JOHN PEARRELL: Positive change in the world requires a change in the human heart

John Pearrell

John Pearrell

Let me begin by saying I hope you and yours had a very Merry Christmas and will enjoy a blessed New Year.

Hard to believe that another year has come and gone. Years ago Alvin Toffler wrote in his book, "Future Shock," "The years skip by at an ever accelerating pace." When I read those words, I was a young man just beginning pre-medical studies at the University of Pittsburgh. I did not understand those words back then; I do today. My goodness where have the years gone?

I do not know what 2012 holds, being that I am not a prophet nor the son of a prophet. I can speculate however, that it is going to be a very cantankerous political year. I fear that we are about to face one of the ugliest political campaigning years, at least in my lifetime.

At stake is more than just politics as usual -- it is a real battle for contrasting worldviews.

You may relax, it is not my purpose to get political in this column. Rather, with the potentially explosive stage being set, I want to write specifically to you who are believers in this column.

No matter what our views may be, it is incumbent upon those of us who are truly Christian to show kindness to all and at all times. One of the great concerns of my heart is that we in America seem to have lost the ability of civil discourse; we've lost the ability to disagree agreeably.

Christians are constantly accused of judgmental, prejudiced and frankly, anti-almost everything. How do we respond to such things? More importantly how do we stand for what we believe without becoming caustic?

To the charge of being overly judgmental, I think we have to begin by acknowledging that pretty much like everyone else, we have made some mistakes in this area. I think that is important. Often Christians are accused of being judgmental (and I know we can be) by people who are just as judgmental and vitriolic as they claim Christian's are.

That being said, however, it really is incumbent that we who claim to know Christ hold ourselves to a higher standard.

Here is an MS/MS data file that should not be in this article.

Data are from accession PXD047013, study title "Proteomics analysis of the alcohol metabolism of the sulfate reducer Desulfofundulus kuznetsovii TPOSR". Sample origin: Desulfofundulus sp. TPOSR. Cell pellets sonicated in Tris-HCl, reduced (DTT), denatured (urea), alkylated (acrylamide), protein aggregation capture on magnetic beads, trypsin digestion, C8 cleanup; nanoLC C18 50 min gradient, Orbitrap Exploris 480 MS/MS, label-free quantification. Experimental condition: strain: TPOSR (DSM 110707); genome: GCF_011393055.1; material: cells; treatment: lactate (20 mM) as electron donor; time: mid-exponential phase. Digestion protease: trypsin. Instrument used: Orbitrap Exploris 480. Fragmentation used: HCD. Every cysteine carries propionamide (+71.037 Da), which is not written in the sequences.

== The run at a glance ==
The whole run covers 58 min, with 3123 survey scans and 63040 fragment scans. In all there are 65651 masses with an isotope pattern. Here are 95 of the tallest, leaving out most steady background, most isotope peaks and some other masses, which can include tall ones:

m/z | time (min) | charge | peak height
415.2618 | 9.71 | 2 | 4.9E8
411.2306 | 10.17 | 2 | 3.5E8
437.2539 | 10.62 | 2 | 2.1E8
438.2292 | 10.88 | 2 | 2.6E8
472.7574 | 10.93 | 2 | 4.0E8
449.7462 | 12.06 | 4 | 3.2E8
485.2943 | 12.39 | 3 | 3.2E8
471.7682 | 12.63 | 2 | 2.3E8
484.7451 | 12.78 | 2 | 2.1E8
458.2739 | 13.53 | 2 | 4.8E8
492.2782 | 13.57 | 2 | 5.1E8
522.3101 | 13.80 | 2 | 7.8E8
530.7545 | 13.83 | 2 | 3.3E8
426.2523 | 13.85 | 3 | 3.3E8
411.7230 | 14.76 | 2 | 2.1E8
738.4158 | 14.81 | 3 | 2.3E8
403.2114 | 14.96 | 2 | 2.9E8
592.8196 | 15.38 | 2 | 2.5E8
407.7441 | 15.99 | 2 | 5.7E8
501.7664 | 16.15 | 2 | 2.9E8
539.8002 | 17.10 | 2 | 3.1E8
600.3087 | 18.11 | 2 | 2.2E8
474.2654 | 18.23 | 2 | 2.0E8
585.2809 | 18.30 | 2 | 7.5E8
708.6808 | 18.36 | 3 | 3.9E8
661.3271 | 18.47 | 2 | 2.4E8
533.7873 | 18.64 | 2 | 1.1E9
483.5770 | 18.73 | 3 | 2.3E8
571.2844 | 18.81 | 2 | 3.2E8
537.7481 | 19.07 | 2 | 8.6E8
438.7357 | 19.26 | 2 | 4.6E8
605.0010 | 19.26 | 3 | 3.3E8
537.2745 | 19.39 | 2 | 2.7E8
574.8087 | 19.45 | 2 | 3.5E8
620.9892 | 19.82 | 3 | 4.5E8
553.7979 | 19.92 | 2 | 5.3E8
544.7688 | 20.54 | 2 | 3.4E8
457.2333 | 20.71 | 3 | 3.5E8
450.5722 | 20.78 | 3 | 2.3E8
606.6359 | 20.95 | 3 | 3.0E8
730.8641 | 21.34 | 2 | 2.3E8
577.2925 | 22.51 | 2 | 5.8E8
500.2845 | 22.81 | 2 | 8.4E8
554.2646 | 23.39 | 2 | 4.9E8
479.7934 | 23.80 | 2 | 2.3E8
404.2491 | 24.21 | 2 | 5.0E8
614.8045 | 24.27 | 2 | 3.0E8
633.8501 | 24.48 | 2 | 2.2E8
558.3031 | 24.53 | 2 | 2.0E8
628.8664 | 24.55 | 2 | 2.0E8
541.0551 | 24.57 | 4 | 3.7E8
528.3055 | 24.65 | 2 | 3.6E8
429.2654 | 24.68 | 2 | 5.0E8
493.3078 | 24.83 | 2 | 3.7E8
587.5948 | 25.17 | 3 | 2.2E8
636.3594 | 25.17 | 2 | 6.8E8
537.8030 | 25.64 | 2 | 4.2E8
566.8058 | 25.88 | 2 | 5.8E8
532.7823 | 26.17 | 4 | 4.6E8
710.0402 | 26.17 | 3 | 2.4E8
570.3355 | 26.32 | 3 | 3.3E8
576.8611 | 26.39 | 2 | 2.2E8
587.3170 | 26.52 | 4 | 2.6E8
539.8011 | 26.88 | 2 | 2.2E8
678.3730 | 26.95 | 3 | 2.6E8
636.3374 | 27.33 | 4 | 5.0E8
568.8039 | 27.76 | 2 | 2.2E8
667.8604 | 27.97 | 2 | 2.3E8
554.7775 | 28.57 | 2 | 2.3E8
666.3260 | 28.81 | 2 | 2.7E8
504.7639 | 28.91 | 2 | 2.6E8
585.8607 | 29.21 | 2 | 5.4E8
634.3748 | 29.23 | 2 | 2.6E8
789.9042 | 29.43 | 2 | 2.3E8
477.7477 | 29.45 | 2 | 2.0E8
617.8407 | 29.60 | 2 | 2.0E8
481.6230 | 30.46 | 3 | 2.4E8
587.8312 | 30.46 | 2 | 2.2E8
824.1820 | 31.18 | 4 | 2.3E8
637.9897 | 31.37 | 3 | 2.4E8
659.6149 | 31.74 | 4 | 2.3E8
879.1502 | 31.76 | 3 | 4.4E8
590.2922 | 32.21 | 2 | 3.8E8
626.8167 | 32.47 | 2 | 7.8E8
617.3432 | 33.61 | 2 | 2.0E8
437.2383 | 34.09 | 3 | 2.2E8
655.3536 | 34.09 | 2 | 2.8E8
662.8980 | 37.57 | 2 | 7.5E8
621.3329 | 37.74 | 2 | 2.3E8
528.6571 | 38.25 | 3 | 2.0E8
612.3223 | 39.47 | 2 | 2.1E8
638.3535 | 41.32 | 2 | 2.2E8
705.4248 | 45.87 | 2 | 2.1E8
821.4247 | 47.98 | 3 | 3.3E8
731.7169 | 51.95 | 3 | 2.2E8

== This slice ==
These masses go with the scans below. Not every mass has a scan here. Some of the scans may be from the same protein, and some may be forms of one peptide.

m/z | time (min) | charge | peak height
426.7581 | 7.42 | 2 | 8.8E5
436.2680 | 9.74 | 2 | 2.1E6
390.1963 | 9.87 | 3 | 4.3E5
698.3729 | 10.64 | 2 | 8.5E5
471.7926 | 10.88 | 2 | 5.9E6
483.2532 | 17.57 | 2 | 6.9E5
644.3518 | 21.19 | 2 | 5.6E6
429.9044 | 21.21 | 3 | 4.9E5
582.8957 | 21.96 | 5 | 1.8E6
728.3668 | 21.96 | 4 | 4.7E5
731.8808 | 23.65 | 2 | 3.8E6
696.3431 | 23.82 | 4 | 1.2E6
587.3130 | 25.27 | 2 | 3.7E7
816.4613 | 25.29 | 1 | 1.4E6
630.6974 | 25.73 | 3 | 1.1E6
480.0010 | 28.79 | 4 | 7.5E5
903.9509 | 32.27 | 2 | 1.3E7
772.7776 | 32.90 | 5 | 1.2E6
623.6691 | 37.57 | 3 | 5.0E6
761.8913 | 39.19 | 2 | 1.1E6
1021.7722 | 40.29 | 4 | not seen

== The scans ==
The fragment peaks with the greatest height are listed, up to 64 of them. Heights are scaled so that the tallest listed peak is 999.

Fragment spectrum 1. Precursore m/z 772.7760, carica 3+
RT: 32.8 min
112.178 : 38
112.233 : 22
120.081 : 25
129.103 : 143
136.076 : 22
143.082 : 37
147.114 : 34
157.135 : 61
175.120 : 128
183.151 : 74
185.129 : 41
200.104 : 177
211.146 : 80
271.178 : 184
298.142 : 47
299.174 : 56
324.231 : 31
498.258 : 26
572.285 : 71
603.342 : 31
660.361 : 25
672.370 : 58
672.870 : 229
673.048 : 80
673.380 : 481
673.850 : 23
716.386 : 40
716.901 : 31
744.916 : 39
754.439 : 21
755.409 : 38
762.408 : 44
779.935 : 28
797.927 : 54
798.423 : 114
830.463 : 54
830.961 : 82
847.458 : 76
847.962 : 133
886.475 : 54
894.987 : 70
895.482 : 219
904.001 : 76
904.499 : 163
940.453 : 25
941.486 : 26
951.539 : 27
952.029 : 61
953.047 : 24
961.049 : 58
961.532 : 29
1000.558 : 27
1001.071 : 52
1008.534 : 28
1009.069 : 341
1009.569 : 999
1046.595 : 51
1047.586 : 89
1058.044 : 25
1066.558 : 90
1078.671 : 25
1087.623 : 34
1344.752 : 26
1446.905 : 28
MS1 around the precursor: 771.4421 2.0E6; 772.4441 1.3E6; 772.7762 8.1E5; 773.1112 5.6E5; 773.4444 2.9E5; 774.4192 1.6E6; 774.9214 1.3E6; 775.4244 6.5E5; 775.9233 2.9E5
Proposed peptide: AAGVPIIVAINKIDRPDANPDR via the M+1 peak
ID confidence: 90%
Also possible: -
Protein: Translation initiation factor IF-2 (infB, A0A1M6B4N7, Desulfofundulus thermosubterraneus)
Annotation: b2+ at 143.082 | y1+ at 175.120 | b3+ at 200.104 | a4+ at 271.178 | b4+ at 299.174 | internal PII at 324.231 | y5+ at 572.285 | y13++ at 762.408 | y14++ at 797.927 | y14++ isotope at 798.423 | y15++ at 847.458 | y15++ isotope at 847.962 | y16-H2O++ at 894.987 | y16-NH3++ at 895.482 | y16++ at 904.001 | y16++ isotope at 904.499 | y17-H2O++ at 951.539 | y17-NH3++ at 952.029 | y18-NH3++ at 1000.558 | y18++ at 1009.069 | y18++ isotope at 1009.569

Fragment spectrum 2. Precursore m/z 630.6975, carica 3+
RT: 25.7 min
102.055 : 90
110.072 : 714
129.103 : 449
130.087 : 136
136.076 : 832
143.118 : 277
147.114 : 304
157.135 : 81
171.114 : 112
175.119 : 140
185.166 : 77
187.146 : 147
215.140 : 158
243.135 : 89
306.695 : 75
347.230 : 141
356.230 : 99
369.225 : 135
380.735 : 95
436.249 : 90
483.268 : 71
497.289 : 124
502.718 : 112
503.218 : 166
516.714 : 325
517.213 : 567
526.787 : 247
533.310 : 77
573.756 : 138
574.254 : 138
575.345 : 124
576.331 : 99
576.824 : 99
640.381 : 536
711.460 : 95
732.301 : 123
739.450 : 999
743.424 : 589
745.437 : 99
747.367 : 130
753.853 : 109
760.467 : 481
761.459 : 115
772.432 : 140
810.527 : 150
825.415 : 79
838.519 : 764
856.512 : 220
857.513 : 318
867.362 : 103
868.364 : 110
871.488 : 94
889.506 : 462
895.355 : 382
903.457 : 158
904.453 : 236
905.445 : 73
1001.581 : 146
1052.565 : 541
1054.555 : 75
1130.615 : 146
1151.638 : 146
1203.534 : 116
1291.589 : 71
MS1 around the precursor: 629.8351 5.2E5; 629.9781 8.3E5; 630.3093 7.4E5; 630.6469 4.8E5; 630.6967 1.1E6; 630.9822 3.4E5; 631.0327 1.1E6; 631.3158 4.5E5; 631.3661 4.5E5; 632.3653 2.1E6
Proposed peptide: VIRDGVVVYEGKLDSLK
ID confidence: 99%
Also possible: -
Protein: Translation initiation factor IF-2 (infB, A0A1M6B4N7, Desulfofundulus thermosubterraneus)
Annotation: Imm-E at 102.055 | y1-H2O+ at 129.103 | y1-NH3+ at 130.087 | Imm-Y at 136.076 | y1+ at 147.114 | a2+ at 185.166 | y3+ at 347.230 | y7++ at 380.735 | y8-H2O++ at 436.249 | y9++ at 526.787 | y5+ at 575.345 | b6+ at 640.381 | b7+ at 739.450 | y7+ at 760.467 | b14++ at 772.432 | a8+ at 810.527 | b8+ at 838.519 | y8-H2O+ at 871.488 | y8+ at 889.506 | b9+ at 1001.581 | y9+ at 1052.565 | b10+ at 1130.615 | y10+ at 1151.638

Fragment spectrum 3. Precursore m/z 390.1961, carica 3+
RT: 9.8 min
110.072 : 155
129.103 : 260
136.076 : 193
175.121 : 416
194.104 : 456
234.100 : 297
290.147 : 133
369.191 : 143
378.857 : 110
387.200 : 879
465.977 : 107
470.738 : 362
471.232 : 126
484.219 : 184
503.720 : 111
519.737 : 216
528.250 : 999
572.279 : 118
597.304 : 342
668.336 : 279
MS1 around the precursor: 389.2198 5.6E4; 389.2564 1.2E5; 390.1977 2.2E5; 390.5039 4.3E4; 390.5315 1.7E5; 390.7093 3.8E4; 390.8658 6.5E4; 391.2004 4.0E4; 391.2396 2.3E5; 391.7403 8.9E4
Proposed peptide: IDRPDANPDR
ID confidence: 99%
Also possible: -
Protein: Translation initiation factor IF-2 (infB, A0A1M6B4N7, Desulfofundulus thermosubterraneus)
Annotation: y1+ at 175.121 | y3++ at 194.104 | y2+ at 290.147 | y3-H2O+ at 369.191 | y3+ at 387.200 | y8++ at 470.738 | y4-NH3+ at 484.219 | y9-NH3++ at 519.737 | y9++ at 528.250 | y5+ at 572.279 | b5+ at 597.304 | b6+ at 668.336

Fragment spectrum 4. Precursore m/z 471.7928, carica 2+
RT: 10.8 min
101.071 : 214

"This is the kind of life you've been invited into, the kind of life Christ lived. He suffered everything that came his way so you would know that it could be done, and also know how to do it, step-by-step. He never did one thing wrong, Not once said anything amiss. They called him every name in the book and he said nothing back. He suffered in silence, content to let God set things right." (1 Peter 2:21-23 MSG).

Dr. Andy Bannister, lead apologist for Ravi Zacharias International Ministries in Canada, reminds us in the RZIM winter 2011 newsletter, "We've been so loud and strident on some issues that many people think all we're about is abortion and homosexuality. Too many people know what Christianity is against but not what it is for. We need to be careful not to put the moral cart before the gospel horse."

The problem as I see it is that we as Christians often get sidetracked from our main mission by current issues. Yes, there are things that need to be addressed, but let's not forget that the issues which need addressing are first and foremost issues of the heart and cannot be fully or permanently addressed until there is a change of heart.

During the last presidential elections, our sitting president based his campaign on the theme of "hope and change." He has worked hard to bring that about, yet we find ourselves in a deeper crisis then the recession of 1974. That is not a political commentary; it is a mere fact.

The problem is not with our president; the problem is with the human heart. Until there is change in the human heart there is little hope of positive change in the world. That is the Christian message and we need to stick with it.

Bannister is right: as long as we keep getting the moral cart before the wonderful news of the gospel horse, we will continue to exhibit a vitriolic attitude that will drive people from the Savior rather than drawing them to our Savior.

Dr. John Pearrell is pastor of Gateway Community Church in Covington. For more information visit the Gateway website at www.gatewaycommunity.org